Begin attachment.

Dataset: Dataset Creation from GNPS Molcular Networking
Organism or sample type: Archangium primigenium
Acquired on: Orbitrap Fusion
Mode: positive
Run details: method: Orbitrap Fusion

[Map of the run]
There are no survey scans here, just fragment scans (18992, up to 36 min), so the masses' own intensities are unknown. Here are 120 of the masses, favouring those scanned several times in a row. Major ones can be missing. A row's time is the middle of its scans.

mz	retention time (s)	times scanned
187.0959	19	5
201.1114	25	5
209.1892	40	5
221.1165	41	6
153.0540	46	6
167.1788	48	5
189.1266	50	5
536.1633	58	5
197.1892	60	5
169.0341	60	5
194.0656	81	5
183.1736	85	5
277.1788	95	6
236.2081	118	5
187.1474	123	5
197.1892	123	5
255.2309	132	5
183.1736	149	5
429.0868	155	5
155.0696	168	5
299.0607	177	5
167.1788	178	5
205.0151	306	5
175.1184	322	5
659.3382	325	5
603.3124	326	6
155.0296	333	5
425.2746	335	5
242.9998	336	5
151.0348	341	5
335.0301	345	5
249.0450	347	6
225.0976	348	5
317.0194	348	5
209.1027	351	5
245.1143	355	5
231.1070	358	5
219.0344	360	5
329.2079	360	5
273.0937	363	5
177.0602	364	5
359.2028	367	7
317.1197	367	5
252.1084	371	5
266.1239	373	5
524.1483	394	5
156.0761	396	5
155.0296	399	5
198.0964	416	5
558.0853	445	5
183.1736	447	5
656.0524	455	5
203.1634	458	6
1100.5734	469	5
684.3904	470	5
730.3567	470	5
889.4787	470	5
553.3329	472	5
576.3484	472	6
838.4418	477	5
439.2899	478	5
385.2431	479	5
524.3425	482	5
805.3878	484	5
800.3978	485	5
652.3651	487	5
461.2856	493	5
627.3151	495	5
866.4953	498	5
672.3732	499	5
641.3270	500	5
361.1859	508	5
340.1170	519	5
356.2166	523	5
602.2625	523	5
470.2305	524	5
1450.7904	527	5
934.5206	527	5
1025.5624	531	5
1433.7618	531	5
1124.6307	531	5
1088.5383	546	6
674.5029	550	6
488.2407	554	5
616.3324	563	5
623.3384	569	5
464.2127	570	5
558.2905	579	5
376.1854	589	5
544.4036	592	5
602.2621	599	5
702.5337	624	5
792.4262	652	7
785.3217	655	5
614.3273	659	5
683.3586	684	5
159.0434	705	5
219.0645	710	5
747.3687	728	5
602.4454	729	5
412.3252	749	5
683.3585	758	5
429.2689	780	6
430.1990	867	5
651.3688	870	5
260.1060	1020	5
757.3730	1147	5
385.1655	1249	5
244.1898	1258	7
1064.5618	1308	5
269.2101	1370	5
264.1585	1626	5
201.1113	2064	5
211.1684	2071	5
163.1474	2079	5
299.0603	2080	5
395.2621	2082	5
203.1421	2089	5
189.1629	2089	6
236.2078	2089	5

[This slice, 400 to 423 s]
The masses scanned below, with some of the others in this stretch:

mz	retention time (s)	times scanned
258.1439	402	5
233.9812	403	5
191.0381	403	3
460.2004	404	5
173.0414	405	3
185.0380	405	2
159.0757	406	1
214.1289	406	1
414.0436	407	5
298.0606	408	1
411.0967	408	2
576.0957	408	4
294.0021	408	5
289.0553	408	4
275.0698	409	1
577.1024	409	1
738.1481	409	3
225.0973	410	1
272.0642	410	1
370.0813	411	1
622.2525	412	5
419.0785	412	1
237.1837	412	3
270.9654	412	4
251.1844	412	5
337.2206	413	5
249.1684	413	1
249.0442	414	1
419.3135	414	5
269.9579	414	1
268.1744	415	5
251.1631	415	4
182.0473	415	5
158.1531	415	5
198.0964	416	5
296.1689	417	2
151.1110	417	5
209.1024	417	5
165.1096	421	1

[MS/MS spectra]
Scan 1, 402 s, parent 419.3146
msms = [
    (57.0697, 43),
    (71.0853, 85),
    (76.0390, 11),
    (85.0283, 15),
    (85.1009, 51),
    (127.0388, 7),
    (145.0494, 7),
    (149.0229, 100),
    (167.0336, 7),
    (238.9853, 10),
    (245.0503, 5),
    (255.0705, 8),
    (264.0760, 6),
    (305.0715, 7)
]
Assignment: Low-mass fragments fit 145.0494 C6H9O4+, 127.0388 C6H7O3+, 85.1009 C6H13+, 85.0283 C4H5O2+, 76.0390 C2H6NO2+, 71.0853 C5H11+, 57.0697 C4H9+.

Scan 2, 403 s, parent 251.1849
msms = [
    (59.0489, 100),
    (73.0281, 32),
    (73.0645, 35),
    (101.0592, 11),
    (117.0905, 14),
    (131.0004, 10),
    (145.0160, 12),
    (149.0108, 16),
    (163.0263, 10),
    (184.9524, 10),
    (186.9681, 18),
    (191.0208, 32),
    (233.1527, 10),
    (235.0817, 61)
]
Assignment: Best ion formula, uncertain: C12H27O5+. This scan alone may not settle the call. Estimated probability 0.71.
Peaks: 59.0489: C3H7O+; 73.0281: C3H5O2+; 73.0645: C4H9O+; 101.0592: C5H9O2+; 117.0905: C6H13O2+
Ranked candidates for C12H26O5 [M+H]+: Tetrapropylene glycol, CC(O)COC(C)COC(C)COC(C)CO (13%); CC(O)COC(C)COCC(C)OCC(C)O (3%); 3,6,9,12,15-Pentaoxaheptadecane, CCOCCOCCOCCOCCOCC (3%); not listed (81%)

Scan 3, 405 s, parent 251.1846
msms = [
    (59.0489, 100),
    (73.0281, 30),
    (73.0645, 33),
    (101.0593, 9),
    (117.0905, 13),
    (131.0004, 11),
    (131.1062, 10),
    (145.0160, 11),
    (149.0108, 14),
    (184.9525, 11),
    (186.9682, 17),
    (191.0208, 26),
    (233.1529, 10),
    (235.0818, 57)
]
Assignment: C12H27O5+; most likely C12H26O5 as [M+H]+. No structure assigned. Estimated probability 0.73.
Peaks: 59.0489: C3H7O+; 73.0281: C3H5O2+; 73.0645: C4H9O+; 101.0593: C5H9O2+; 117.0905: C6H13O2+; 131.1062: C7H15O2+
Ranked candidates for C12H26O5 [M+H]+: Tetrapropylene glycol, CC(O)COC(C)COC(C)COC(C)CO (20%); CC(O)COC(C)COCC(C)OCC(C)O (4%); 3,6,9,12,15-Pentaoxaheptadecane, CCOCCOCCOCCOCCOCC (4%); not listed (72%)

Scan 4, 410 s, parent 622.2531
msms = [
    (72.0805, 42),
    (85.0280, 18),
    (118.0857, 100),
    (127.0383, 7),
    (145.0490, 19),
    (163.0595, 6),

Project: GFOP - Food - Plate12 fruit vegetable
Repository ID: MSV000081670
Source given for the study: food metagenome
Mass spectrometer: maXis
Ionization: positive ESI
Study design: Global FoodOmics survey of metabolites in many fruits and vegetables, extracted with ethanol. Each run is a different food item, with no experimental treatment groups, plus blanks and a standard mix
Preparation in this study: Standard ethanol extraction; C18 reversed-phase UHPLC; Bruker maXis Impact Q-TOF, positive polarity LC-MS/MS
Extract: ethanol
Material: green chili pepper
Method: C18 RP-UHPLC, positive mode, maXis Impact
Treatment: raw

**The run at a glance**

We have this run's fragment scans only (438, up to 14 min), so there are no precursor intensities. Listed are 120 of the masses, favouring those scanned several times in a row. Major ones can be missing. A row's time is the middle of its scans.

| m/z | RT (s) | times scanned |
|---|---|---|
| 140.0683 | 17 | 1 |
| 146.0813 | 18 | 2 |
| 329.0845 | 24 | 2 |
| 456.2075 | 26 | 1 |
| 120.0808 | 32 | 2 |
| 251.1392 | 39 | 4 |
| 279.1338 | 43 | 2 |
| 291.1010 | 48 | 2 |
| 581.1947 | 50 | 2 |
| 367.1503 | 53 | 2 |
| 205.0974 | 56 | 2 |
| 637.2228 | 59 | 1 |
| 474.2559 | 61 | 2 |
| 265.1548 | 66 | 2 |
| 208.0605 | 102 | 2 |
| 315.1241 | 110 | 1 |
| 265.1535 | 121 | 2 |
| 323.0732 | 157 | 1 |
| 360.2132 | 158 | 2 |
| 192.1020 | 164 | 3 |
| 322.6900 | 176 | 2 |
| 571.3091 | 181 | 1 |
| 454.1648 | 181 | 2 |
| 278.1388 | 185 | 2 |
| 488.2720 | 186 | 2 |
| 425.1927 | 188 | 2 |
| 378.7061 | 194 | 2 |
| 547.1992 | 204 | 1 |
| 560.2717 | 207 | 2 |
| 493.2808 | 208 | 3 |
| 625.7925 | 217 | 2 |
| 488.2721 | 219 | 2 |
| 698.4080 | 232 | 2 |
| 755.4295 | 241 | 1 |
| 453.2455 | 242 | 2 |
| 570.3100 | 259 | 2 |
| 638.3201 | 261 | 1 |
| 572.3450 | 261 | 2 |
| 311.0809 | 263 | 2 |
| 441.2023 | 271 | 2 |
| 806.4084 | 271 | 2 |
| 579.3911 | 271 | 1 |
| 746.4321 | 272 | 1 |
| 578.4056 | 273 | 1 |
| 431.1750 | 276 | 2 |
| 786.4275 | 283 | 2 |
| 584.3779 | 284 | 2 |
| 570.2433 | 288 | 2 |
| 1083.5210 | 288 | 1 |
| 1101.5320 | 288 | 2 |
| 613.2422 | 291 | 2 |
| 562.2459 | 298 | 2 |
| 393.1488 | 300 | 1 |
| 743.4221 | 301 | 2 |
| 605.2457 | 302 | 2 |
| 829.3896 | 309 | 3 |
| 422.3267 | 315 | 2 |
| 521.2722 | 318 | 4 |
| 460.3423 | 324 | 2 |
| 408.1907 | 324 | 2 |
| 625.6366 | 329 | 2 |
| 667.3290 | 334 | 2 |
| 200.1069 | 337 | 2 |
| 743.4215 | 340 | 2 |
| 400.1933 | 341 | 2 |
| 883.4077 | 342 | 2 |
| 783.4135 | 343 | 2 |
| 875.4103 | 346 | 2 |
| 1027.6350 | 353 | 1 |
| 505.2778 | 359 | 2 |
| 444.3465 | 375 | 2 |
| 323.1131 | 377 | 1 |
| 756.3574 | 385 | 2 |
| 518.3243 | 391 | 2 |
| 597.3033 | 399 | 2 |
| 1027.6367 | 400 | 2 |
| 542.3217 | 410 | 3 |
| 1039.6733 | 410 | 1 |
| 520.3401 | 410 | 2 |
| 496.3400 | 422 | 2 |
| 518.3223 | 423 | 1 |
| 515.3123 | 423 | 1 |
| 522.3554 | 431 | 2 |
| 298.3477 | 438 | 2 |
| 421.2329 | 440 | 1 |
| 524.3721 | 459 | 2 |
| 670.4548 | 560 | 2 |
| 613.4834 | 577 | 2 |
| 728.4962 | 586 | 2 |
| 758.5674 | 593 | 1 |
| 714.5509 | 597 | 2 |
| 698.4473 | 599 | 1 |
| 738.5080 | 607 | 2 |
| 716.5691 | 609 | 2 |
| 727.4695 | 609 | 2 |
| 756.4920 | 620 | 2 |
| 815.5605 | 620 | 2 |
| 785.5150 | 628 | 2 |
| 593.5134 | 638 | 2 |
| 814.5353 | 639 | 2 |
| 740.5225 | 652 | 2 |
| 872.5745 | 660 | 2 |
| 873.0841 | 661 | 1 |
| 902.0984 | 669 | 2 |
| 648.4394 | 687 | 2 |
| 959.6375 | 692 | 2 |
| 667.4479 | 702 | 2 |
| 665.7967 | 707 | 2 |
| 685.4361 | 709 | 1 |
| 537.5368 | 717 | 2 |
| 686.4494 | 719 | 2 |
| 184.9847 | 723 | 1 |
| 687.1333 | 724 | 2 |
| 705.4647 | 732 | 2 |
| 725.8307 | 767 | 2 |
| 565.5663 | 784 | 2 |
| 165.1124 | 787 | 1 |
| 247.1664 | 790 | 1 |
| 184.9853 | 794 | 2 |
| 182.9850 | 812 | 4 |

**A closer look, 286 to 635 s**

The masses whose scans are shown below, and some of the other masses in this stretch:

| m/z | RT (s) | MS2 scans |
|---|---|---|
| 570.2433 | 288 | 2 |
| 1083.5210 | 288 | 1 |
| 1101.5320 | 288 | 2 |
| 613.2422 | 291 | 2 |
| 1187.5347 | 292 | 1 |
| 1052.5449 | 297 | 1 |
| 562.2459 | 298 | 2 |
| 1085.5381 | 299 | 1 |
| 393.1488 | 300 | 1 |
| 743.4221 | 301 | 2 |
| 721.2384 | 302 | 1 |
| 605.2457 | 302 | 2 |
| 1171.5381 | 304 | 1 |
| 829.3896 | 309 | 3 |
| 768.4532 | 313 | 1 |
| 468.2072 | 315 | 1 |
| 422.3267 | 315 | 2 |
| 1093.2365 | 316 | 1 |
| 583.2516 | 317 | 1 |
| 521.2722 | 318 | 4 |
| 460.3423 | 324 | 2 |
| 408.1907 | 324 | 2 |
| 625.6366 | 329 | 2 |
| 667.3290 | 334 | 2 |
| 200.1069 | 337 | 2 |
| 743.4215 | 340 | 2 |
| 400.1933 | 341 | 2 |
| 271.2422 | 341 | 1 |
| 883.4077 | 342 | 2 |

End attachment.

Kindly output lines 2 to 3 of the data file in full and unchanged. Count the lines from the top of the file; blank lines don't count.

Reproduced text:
Organism or sample type: Archangium primigenium
Acquired on: Orbitrap Fusion